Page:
Dormancy in Carnivorous Plants
Dormancy in Carnivorous Plants
Many carnivorous plants are native to temperate climates (zones 3-8) and require a dormancy period over winter. Carnivorous plant dormancy is a natural protective mechanism that allows plants to survive an extended period of cold and dark. Some carnivorous plants, like the sundews, form winter buds. Others, like the Venus Flytrap and pitcher plants, form winter leaves. Some simply drop their leaves. It's a common mistake for the new grower to confuse dormancy with plant death or disease.
Dormancy is triggered by cooler nights and shorter days in the fall. Though young carnivorous plants (less than three years old) can go without dormancy, it is required in mature temperate carnivorous plants. Without it, they will slowly dwindle, becoming less vigorous. This weaker growth often leads to a flowering that pulls all the strength from the plant and kills it, or the plant succumbs to disease. If carnivorous plants are not allowed to rest, they will exhaust their energy and die. Tropical carnivorous plants do not require dormancy.
So, how do you care for carnivorous plants in the winter? When the plants begin to show signs of dormancy, water them less. Leave the soil only slightly damp, but never dry. If you are growing species native to your region outdoors no special action is required besides protecting your plants from the most extreme cold. See our page on over-wintering carnivorous plants. If growing temperate species indoors, it's important to provide an extended cool period. I like to target a minimum of 45 days at 45°F (7°C).You can keep them cool for 3 to 6 months, depending upon their native area. This can be done by placing them in the basement, garage or on a frost-free porch. A refrigerator is fine; just be careful not to freeze them. Carnivorous plants do not require light during dormancy and darkness will not harm them.
Woodland ephemerals like Cypripedium (Lady's Slipper), Arisaema (Jack-in-the-pulpit), Dicentra (Dutchman's Breeches and Squirrel Corn), Trillium, Erythronium (Trout Lily) and Hepatica bloom in mid-Spring and then recede. They lose most or all of their foliage as the weather warms in late Spring and early Summer and enter dormancy through the heat of Summer and cold of Winter, re-emerging the following Spring.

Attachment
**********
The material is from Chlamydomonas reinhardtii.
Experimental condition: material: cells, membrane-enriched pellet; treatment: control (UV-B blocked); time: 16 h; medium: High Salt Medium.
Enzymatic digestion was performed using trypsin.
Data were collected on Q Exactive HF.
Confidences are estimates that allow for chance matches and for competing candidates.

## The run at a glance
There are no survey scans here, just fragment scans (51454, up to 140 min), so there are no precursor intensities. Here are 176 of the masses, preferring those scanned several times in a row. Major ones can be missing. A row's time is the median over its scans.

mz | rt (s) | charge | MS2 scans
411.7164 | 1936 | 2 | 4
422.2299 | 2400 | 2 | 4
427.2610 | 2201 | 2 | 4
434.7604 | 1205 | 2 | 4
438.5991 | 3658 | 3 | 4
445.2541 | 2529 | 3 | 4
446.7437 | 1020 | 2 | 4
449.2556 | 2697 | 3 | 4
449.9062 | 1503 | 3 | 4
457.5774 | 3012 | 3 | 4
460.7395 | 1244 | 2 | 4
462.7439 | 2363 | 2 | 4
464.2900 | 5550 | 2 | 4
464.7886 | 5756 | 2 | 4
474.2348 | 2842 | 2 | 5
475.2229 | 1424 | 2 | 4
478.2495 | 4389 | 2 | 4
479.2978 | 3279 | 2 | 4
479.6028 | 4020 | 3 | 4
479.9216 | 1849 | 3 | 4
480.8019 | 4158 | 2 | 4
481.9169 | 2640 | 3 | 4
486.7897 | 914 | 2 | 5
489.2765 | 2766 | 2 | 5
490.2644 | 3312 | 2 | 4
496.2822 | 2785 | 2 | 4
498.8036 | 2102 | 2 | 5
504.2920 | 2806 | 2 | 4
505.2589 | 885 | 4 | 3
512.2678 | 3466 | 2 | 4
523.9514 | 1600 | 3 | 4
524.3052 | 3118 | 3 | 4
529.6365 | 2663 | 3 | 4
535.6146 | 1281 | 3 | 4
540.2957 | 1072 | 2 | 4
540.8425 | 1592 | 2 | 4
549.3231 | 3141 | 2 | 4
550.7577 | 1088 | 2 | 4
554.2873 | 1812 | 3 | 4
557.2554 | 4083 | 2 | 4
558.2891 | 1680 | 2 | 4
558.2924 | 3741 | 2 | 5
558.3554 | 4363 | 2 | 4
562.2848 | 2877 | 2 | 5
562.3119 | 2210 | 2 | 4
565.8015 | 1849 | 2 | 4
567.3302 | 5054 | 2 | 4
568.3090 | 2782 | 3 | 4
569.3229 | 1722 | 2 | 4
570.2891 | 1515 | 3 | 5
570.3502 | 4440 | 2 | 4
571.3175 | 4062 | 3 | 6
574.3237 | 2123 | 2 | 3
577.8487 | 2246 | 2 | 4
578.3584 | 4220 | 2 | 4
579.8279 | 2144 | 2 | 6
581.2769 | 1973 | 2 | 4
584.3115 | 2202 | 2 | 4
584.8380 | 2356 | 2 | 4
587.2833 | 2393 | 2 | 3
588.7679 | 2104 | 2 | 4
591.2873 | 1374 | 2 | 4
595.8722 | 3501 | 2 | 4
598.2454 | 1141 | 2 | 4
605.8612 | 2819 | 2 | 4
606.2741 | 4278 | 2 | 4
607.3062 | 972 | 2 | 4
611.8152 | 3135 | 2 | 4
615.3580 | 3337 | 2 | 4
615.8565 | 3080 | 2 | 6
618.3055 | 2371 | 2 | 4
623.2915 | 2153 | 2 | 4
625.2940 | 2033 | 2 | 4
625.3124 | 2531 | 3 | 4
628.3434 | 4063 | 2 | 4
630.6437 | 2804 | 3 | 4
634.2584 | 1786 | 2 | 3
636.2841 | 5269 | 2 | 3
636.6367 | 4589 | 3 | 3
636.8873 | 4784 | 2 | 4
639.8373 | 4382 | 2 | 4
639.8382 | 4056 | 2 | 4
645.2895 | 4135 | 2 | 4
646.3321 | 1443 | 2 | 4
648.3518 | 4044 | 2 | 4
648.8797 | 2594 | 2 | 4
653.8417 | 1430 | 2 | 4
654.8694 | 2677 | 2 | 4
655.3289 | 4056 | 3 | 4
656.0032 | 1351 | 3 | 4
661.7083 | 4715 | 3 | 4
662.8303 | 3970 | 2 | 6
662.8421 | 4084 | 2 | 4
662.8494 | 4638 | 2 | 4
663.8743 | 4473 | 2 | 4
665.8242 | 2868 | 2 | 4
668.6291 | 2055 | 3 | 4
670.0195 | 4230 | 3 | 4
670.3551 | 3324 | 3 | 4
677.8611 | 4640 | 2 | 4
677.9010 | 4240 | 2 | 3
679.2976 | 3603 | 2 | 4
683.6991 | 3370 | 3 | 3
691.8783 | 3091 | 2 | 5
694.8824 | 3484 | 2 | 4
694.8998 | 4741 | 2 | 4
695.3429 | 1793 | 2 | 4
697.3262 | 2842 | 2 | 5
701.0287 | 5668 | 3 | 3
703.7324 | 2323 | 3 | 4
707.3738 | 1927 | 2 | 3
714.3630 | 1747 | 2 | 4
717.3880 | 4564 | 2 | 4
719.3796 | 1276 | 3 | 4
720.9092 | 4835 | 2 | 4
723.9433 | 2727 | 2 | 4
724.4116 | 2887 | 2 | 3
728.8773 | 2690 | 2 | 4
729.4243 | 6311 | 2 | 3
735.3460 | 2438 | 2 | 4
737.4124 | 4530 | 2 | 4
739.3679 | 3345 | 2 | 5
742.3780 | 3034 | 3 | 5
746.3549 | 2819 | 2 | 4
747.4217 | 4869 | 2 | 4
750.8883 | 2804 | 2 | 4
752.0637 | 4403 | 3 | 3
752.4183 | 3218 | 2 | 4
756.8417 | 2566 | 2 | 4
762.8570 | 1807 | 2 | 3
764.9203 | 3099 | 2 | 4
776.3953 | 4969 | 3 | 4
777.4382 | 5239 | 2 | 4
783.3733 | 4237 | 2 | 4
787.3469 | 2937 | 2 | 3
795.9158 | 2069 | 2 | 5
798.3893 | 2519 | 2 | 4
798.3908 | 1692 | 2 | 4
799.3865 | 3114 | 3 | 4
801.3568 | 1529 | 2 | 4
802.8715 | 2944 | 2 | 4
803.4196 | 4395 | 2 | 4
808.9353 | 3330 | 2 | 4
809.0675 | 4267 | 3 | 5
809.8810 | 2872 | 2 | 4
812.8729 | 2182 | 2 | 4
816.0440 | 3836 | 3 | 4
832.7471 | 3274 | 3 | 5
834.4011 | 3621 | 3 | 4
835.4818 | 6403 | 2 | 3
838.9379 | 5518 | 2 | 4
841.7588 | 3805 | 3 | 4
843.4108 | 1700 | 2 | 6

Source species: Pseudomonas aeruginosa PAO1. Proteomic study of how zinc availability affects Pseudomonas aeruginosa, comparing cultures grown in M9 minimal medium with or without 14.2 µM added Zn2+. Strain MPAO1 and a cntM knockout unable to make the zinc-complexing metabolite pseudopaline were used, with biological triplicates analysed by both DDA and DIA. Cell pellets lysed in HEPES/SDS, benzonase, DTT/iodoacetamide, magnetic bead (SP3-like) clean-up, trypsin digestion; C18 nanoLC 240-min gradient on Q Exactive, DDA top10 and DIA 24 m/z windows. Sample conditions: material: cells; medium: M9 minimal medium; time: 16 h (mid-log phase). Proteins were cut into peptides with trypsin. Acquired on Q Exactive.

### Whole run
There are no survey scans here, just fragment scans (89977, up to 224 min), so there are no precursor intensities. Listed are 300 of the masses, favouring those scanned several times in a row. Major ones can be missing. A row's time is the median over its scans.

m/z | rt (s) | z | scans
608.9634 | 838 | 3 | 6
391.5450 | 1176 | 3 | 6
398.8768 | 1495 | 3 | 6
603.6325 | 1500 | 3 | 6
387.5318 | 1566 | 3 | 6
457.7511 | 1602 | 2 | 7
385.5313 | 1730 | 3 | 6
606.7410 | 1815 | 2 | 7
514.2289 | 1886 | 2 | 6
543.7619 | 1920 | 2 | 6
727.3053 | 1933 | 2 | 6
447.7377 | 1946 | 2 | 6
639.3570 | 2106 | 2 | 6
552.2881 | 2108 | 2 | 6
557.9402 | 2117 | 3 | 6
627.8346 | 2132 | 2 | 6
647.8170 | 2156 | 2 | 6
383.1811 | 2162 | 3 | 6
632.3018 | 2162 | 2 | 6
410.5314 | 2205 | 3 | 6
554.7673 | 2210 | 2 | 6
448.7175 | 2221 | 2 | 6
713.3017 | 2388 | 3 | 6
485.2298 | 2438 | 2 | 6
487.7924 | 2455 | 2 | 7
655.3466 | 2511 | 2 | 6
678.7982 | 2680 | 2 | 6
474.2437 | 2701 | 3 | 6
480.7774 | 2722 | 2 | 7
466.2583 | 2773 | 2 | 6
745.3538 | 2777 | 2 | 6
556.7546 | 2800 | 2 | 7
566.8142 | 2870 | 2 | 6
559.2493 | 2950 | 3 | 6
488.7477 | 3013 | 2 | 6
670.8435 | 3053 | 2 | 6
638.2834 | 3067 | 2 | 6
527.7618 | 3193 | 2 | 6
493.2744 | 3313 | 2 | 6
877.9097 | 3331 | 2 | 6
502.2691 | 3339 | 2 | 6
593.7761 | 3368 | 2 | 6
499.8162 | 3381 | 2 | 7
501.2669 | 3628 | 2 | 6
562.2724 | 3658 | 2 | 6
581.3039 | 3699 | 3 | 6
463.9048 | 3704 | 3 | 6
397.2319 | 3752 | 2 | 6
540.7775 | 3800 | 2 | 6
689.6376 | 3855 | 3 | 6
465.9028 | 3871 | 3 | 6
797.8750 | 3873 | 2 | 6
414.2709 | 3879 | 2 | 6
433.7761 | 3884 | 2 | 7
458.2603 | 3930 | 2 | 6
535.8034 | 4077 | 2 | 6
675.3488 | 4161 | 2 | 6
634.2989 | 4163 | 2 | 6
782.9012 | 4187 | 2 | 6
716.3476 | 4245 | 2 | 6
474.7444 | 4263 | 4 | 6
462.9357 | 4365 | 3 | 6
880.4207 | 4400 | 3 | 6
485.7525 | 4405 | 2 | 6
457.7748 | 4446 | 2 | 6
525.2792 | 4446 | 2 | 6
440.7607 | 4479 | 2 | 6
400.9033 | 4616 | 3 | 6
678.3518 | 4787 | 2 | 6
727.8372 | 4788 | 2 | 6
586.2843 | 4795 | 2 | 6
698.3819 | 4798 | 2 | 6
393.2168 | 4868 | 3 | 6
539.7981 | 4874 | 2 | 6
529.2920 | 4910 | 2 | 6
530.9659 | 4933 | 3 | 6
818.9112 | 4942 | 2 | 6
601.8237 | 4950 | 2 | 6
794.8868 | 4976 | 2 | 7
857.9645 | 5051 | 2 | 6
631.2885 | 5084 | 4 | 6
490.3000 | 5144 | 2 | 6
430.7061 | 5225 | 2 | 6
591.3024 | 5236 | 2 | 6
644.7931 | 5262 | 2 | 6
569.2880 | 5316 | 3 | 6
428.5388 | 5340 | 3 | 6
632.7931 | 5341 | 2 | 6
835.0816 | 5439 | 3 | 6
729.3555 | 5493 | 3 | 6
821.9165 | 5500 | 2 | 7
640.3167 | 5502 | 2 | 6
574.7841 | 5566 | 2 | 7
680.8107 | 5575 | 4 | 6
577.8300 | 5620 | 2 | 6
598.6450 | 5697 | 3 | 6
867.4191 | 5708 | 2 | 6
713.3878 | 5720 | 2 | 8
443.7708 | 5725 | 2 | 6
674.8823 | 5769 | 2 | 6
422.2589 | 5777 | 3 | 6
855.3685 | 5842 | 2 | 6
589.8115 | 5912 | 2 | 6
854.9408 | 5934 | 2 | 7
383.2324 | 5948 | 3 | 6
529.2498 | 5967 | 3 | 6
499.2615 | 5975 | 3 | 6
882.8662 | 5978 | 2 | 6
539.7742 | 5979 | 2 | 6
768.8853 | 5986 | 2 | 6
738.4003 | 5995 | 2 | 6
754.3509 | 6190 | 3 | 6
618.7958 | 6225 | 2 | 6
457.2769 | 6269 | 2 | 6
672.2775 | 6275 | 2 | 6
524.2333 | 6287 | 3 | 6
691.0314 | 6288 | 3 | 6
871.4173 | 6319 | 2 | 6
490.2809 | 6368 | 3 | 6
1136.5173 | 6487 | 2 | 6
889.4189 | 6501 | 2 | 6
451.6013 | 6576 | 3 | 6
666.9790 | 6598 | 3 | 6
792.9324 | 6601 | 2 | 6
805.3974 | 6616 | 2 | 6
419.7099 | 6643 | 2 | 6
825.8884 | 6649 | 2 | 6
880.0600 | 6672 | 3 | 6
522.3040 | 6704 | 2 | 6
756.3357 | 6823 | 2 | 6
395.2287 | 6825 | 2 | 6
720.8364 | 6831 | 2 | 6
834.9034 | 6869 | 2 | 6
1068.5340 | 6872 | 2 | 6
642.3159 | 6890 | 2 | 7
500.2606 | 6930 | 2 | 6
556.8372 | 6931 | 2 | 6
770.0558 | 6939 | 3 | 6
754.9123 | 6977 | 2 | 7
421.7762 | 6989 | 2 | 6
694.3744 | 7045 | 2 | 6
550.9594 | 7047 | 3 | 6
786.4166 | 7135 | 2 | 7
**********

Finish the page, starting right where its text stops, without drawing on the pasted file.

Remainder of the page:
Temperate Sundews like Drosera filiformis, D. intermedia, and D. rotundifolia form a winter hibernaclua. It resembles a fuzzy round button with tightly curled leaves in the center. Some are less hairy than others, but the tight cluster resembles a tiny set of coiled fern fronds.
Dormant Drosera filiformis. Courtesy B. Smith.
The same D. filiformis months later. Courtesy B. Smith.
Venus Flytraps produce smaller and smaller traps as Fall approaches Winter. During Venus Flytrap dormancy, the old traps die, turn black and form a ring of old dead traps around the tight, small cluster of traps. In extreme cold all the traps may die back at ground level and the bulb will overwinter underground. New traps emerge once temperatures are above 55°F (12°C).
Sarracenia often keep their tube traps for two years, but the onset of Winter does trigger dormancy. The tops of the hoods start to wither, dry and brown. This drying works its way down the tube, which eventually dies. Often the lower third of the traps stay green throughout the Winter, as the plant continues to absorb nutrients from the summer's catch.
Temperate Butterworts will form tight small winter buds of very short stout waxy leaves at the onsight of cool weather. They will overwinter in this state, and begin normal growth, once Spring temperatures rise.
Bladderworts and Aldrovanda from turions. These are tight bud-like clusters at the tips of the plant that become quite dense. As the lower part of the plant dies, the turions sink to the bottom and overwinter. As Spring temperatures rise and the turion begins to grow, the plant floats to the surface and begins full growth again.